KUALA LUMPUR Jan 2 NST news: The cancellation of the Kuala Lumpur-Singapore High-Speed Rail (HSR) has been hailed as a “blessing in disguise” for the country’s tourism sector.
Malaysian Association of Tour and Travel Agents president Datuk Tan Kok Liang said the HSR would have reduced Malaysian airports and cruise ports to mere feeder providers instead of becoming key transport players.
“With tourism at its lowest ebb, we need more direct flight connectivity to our country’s key airports and cruise ports, rather than through Singapore.
“If the high-speed railway comes to fruition, tourists and businessmen will start using Singapore as a travel hub. Consequently, major airlines will stop servicing the Kuala Lumpur International Airport (KLIA).
“The HSR, therefore, actually consolidates Singapore’s position as a major transportation hub at the expense of our country’s tourism revenue,” he said yesterday.
Malaysia Tourism Council president Uzaidi Udanis supported the government’s decision to terminate the HSR agreement and described it as a timely move.
“Although Malaysia has to pay compensation to Singapore, I think it is reasonable if we weigh the project’s long-term consequences for our tourism industry,” he said.
“If the HSR becomes a reality, airlines will prefer to go to Singapore’s Changi Airport rather than to KLIA.
“This will dampen our domestic tourism market, and make our tourism sector highly dependent on Singapore in the long run.”
Uzaidi, who is Malaysian Inbound Tourism Association president, urged the government to empower local airports and develop infrastructure to project Malaysia as a global transport hub.
“The termination of the project provides us with an opportunity to make our tourism industry more self-reliant.
“The government should upgrade the Senai International Airport in Johor Baru to be on a par with Singapore’s Changi Airport and ply express trains to KLIA.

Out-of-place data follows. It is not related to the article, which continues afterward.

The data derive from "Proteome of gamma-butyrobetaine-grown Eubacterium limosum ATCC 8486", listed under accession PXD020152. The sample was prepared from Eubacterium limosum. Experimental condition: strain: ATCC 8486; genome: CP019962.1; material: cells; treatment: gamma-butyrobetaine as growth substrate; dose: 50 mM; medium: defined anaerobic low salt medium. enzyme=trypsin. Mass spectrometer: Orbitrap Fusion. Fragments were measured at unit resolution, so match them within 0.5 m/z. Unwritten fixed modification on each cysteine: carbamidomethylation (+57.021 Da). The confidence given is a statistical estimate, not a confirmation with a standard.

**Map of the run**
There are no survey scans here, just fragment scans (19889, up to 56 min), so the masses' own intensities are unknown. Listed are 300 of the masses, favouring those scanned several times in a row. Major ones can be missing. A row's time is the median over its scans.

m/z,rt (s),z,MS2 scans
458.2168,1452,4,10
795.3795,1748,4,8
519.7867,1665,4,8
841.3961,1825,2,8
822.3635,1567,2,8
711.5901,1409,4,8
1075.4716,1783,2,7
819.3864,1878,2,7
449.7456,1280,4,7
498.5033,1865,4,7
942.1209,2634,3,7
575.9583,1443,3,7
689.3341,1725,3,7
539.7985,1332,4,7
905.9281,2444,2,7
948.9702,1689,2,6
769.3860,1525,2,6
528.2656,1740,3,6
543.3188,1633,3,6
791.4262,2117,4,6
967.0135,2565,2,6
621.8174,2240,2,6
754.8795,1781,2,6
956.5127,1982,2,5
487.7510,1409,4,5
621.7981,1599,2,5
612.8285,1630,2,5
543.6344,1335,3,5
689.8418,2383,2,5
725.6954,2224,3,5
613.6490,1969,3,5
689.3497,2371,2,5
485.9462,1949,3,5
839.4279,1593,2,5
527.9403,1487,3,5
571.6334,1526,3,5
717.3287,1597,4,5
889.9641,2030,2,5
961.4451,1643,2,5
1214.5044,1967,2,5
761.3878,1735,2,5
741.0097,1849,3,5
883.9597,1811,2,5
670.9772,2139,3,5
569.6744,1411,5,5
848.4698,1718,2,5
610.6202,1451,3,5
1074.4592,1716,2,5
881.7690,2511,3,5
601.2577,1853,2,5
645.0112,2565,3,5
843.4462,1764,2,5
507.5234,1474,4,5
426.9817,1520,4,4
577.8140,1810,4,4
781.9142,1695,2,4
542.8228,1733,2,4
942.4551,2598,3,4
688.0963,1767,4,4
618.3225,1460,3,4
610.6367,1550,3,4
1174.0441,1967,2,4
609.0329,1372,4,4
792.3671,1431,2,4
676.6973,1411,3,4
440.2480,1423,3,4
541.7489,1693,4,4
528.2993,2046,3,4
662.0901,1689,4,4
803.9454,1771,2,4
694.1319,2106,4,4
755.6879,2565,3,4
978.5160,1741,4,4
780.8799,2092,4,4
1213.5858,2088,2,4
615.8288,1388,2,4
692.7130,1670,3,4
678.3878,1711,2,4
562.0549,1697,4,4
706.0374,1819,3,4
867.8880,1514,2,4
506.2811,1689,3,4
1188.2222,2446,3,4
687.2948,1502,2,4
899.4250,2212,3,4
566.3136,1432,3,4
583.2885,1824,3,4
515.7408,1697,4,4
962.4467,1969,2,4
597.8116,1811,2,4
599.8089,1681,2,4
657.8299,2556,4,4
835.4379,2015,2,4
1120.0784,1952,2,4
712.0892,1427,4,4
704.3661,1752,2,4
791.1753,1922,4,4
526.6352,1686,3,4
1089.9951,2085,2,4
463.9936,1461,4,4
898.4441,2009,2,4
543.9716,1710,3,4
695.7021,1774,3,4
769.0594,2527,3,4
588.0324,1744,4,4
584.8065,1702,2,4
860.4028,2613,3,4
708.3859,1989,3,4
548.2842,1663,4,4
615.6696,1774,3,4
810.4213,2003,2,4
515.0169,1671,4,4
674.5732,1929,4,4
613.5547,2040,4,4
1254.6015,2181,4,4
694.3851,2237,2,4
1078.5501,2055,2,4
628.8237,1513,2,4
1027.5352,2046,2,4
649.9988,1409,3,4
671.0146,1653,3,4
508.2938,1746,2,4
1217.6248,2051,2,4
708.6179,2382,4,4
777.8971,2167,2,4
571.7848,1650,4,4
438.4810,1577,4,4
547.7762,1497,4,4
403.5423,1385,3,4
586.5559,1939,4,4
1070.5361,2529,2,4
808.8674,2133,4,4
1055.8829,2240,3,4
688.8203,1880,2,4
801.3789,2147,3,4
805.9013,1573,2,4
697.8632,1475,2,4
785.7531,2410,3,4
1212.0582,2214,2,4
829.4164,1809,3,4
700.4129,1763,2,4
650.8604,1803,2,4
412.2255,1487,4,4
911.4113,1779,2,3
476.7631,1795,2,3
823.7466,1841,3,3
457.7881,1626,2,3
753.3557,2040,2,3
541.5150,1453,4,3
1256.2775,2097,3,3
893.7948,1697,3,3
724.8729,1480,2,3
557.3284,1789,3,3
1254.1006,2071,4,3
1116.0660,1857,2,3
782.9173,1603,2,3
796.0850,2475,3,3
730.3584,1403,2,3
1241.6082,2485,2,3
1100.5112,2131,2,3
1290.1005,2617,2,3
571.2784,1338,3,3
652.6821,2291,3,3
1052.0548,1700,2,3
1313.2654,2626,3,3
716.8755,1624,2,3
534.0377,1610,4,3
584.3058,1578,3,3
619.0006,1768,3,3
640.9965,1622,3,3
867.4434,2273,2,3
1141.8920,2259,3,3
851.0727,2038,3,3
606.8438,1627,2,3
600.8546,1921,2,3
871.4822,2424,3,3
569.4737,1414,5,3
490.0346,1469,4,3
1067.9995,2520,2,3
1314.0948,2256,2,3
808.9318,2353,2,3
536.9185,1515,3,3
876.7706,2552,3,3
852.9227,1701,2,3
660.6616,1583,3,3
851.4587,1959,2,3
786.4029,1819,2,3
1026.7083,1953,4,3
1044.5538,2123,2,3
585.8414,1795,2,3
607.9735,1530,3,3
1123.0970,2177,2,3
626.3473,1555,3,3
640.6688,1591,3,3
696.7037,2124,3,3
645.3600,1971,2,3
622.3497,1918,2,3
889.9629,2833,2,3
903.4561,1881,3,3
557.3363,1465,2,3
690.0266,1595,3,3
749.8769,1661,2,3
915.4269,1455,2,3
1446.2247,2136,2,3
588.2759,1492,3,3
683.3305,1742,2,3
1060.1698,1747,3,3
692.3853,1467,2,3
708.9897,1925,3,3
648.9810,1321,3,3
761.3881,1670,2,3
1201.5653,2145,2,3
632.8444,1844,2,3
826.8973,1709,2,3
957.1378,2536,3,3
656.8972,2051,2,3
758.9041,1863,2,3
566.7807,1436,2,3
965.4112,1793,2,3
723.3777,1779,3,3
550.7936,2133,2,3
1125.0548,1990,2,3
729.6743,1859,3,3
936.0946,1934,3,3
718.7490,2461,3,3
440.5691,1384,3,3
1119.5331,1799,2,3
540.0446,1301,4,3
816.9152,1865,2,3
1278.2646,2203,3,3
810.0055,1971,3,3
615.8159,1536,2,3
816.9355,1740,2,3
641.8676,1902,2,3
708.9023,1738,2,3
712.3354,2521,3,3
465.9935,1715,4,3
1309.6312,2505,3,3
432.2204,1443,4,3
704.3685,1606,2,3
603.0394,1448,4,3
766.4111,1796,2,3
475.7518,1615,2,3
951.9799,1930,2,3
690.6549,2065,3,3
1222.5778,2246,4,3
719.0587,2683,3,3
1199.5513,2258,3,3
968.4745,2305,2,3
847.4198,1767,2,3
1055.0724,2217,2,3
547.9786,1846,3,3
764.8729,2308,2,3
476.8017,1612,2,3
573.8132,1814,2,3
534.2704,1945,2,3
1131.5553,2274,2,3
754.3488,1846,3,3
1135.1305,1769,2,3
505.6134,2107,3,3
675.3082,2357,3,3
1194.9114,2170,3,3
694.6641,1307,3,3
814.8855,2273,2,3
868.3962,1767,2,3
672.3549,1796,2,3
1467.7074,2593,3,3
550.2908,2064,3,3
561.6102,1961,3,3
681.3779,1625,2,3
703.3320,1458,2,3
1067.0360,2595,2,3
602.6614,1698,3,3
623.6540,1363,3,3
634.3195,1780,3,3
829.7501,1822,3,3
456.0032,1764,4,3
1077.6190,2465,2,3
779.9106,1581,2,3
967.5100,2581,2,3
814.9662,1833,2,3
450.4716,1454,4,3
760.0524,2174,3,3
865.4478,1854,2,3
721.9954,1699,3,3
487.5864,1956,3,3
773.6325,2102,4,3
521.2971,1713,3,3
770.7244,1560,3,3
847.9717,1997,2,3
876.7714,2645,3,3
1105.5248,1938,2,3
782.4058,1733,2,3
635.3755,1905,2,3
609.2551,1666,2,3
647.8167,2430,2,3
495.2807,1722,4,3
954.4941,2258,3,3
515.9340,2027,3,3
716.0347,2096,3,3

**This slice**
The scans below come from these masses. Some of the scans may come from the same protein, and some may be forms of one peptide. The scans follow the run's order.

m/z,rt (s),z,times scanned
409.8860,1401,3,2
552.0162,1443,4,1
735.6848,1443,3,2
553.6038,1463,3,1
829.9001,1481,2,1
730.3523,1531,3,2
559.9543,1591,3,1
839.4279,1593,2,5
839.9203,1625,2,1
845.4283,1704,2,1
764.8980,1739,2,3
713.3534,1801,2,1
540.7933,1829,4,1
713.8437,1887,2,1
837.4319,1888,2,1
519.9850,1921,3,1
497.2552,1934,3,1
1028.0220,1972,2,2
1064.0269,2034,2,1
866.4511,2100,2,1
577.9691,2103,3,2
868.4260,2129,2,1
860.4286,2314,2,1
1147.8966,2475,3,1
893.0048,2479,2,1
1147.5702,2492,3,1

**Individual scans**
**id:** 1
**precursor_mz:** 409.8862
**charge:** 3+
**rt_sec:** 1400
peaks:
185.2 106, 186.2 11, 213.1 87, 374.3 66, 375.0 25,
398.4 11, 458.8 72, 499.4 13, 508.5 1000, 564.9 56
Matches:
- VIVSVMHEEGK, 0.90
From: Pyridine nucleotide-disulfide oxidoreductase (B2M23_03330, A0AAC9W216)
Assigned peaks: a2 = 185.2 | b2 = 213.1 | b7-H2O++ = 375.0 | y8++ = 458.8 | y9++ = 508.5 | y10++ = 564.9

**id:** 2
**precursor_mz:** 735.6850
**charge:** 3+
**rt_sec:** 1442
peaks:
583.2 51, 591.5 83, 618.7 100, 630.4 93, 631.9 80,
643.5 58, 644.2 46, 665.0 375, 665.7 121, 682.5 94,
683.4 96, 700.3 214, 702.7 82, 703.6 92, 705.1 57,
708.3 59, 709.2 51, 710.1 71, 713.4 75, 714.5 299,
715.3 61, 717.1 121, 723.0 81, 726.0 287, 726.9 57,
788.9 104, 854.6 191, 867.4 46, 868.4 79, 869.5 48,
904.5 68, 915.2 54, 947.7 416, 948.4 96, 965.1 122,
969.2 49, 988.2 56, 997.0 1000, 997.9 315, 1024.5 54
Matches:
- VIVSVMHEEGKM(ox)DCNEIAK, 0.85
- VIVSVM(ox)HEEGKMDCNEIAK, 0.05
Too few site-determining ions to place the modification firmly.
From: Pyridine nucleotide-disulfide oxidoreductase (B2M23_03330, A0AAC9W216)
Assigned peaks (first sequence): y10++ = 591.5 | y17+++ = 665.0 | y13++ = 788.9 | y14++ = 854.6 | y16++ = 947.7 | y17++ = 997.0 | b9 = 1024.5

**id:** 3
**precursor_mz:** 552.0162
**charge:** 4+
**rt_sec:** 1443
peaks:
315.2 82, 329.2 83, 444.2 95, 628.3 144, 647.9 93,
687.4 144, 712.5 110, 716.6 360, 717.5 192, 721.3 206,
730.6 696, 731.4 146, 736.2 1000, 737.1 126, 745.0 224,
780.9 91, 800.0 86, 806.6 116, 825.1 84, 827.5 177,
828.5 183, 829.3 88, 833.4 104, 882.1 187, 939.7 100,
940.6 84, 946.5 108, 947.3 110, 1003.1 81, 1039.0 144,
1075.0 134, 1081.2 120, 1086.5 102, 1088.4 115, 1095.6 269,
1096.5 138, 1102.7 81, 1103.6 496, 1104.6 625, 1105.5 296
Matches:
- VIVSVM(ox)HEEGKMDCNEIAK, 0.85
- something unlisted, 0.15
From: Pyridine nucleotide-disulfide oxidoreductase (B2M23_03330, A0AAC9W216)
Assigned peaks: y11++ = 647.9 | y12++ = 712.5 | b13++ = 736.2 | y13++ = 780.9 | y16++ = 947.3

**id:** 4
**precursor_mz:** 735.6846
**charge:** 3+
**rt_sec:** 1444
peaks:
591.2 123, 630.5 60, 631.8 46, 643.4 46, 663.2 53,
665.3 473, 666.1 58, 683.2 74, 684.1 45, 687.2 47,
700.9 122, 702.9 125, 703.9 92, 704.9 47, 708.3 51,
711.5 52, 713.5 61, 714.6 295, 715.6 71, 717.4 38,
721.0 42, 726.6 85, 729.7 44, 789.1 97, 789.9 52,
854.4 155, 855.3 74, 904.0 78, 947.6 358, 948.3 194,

“Our local tourism market is huge and very promising.
“With attention and sufficient resources, Malaysia has the potential to become an international transport hub for the Asean region.”
Meanwhile, the cancellation took some Johor residents by surprise.
Salina Abdul Karim, 45, said she was shocked and disappointed to learn about the cancellation.
The food entrepreneur said she hoped that certain parts of the project would resume after the economy had recovered.
“Many of my relatives and friends who are residing and working in Singapore had bought houses here when they learned about the HSR project.
“Now that the project is cancelled, I am sure that they will have to face a different kind of economic burden from the purchased properties,” she said yesterday.
She said the project was meant to stimulate growth with projected economic spillover in the area through enhanced connectivity with Singapore.
At the same time, she said the rail link could help reduce traffic congestion along the Second Link.
“The news is not easy for people to accept, especially those who commute daily between the two countries, because they will have to continue to endure the traffic congestion in the Second Link,” she said.
Oil and gas employee Zulkifli Leman, 36, described the decision to terminate the project as a disappointment.
“As someone who lives in Johor, I am disappointed. I was really looking forward to an upgrade in the transportation system that links the two countries.
“I still believe that the HSR project will benefit the people and the economy in the long term. The high-speed train was our hope for a modern and efficient mode of transportation.”
Zulkifli said: “Other countries have embraced this and we could have had ours with the HSR project.”